Air travel begins to recover following Sandy


While the storms effects in the Triangle were limited, many travelers were struck here after airports in the Northeast shut down.

And some Triangle residents trying to get home were stranded in the Northeast as well.

"Yeah, good to be home," said Molly Parks, who returned from Philadelphia Wednesday.

It was a peaceful end to a tumultuous and unnerving ordeal in Philadelphia where the Chapel Hill native felt the effects of Sandy while trying to shop or get around on the subway system.

"I went to the grocery store and we were out of bread, out of water, maybe like two days prior to the storm," said Parks. "So everyone was taking caution."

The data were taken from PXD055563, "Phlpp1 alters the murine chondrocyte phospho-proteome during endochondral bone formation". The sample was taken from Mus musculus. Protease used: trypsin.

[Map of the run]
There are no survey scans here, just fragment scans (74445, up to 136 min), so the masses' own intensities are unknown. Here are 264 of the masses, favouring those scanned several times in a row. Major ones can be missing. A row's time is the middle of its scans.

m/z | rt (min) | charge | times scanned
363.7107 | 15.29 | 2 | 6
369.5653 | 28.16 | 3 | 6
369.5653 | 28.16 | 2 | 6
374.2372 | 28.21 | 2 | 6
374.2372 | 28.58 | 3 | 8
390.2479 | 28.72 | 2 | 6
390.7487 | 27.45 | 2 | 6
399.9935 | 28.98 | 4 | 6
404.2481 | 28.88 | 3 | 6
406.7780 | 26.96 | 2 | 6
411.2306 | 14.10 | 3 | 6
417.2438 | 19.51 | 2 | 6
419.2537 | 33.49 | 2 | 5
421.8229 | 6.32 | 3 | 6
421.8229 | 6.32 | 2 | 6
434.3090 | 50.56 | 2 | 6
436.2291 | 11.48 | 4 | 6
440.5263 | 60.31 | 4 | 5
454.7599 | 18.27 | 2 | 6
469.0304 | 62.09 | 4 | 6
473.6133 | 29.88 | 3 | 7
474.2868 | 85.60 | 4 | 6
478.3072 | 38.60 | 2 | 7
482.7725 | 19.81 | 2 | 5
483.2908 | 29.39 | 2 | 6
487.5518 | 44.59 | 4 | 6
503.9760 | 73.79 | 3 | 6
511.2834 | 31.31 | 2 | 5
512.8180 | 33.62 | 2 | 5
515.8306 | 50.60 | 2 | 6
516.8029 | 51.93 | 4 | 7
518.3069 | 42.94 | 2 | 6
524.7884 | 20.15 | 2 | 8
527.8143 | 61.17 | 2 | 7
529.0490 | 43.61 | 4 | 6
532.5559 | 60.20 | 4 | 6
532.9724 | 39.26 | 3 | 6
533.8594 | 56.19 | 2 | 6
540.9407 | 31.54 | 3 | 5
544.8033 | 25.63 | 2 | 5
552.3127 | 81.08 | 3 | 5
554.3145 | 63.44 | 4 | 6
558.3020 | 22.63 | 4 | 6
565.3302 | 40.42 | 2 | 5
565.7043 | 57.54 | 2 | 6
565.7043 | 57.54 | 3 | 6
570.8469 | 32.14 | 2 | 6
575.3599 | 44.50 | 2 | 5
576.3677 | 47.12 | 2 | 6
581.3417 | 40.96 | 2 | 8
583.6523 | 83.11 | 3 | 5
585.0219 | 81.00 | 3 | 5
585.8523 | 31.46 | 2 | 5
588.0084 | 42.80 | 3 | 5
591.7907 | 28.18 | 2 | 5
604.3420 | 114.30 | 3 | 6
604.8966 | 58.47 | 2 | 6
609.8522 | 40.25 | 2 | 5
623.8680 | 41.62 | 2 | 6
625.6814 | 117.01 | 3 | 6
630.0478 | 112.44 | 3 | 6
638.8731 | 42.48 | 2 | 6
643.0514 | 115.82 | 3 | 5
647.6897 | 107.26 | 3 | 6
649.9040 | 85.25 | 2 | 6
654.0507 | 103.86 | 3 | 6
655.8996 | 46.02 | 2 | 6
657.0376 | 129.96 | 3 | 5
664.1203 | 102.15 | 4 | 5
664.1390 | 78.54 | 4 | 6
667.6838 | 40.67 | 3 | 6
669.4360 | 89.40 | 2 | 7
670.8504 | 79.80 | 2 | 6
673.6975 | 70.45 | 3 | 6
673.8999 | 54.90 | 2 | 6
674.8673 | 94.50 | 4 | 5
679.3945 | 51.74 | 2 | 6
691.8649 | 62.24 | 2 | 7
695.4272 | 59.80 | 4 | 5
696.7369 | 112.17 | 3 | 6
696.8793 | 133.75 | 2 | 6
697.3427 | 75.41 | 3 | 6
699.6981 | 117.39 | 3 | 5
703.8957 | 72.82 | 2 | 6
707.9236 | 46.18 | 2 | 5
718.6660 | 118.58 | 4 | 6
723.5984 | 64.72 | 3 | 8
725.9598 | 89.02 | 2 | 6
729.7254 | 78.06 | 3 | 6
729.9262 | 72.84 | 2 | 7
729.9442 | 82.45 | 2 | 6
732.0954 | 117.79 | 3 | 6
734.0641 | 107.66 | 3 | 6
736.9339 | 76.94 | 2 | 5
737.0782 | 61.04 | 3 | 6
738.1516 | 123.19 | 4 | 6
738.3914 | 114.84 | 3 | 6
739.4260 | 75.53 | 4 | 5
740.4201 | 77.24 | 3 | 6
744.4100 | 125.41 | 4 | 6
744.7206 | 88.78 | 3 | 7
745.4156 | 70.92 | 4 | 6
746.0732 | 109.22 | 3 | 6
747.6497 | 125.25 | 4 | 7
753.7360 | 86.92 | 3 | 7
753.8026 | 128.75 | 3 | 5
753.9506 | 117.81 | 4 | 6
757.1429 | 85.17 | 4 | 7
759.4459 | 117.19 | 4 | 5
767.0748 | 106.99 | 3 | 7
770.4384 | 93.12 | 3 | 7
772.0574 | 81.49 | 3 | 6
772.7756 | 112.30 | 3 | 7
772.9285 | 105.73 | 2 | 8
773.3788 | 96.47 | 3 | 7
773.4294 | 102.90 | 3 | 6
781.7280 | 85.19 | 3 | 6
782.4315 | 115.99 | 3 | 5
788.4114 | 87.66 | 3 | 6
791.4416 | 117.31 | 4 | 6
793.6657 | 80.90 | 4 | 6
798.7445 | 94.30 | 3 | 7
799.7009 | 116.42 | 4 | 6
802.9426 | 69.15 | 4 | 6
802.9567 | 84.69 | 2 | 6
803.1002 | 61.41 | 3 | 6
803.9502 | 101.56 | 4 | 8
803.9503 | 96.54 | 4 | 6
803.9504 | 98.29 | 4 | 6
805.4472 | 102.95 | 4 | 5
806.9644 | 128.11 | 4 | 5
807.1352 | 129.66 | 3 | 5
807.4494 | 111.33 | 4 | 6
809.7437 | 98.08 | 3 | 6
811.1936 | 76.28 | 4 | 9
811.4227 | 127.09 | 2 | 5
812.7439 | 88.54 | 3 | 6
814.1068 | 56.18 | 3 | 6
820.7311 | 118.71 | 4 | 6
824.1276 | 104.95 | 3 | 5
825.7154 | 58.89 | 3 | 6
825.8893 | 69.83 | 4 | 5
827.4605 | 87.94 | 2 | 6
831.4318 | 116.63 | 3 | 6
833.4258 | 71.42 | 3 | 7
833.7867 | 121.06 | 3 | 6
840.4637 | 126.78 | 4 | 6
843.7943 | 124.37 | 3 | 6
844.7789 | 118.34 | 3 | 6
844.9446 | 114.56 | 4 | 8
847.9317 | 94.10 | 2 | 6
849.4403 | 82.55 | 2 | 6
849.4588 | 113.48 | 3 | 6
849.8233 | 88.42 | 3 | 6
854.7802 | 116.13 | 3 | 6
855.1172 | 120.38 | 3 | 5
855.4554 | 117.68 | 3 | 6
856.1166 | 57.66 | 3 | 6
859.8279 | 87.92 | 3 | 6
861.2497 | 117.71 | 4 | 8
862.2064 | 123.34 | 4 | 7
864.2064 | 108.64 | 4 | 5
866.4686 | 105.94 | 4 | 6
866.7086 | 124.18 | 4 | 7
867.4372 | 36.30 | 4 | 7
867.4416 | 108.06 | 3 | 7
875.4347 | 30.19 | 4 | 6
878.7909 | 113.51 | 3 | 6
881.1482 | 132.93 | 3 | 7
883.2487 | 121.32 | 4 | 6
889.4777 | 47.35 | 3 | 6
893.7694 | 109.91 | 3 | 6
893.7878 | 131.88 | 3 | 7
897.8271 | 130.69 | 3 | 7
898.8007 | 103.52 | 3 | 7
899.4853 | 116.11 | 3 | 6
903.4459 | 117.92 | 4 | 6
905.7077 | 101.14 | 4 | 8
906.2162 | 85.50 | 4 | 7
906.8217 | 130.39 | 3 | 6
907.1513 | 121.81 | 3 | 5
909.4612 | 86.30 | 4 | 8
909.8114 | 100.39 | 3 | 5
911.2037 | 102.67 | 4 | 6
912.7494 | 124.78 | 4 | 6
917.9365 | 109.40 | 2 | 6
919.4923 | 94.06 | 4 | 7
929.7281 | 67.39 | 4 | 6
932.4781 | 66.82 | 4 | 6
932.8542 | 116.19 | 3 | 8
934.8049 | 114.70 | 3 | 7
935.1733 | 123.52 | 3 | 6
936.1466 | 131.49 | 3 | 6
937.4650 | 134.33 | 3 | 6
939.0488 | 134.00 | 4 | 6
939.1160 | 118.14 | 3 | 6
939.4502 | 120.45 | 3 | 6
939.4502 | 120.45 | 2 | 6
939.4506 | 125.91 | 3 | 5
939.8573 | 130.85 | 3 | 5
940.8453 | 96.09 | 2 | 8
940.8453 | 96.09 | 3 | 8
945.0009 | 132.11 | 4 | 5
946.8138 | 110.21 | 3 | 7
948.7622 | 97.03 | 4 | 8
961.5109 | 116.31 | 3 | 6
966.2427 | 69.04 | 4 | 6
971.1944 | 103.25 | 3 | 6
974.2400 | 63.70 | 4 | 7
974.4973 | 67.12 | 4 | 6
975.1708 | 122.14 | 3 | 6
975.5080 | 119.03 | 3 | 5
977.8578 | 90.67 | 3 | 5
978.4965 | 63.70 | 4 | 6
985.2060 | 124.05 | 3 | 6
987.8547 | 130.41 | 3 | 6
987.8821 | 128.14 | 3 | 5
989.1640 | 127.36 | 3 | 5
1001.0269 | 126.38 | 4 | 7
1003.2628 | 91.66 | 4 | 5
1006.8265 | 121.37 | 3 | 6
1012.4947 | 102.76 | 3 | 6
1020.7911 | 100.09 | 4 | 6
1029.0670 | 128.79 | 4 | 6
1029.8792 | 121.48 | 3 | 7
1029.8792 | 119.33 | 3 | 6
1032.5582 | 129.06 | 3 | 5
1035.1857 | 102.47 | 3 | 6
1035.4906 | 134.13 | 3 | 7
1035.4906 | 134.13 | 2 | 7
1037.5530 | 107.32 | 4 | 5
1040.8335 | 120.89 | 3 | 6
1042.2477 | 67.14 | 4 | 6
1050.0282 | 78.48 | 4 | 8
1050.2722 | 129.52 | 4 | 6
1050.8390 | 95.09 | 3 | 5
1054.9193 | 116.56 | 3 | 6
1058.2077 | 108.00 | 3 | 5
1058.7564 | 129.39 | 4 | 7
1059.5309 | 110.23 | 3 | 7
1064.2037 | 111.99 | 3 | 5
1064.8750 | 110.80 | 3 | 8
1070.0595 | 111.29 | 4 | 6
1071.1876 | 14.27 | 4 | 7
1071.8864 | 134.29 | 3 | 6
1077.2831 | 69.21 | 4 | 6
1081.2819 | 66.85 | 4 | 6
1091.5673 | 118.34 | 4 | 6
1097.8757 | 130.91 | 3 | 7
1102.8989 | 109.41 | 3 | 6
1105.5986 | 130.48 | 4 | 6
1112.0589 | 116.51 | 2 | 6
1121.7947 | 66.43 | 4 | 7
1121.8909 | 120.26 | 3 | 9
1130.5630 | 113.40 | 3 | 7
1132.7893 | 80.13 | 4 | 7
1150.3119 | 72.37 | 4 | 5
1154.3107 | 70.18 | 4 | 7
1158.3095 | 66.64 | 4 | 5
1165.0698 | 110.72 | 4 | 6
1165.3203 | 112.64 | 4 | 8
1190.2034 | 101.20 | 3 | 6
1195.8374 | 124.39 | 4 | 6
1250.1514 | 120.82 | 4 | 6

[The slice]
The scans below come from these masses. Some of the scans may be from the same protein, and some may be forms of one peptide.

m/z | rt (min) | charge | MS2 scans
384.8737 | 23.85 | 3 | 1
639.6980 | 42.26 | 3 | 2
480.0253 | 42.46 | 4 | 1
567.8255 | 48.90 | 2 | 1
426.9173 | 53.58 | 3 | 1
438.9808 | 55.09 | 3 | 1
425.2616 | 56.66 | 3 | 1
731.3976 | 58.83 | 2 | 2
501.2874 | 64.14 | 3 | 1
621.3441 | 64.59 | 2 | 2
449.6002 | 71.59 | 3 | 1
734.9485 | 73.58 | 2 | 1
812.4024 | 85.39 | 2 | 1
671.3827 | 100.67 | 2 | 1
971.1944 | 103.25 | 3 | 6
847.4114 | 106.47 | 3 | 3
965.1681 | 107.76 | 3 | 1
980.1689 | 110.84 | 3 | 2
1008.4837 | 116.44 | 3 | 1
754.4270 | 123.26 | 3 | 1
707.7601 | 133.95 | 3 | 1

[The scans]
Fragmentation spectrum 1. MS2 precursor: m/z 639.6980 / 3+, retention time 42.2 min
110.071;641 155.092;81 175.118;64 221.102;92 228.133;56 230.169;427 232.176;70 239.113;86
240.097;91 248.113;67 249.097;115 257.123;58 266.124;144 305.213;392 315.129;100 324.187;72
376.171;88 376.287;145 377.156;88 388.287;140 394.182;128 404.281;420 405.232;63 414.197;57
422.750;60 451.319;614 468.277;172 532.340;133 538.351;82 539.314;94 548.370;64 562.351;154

Parks said the same destructive winds that devastated her friends in New Jersey peppered the City of Brotherly Love with scattered power outages.

Chapel Hill businessman John Mierley, who works for a private equity firm, said Wall Street's historic two-day shutdown froze commerce, which delayed a visit from a Bangladeshi business partner.

"We had a conversation this morning with a number of people in Connecticut and New Jersey that had lost power and unfortunately, due to the weather conditions, had to go into work to find heat and some locations where they could replicate and have power."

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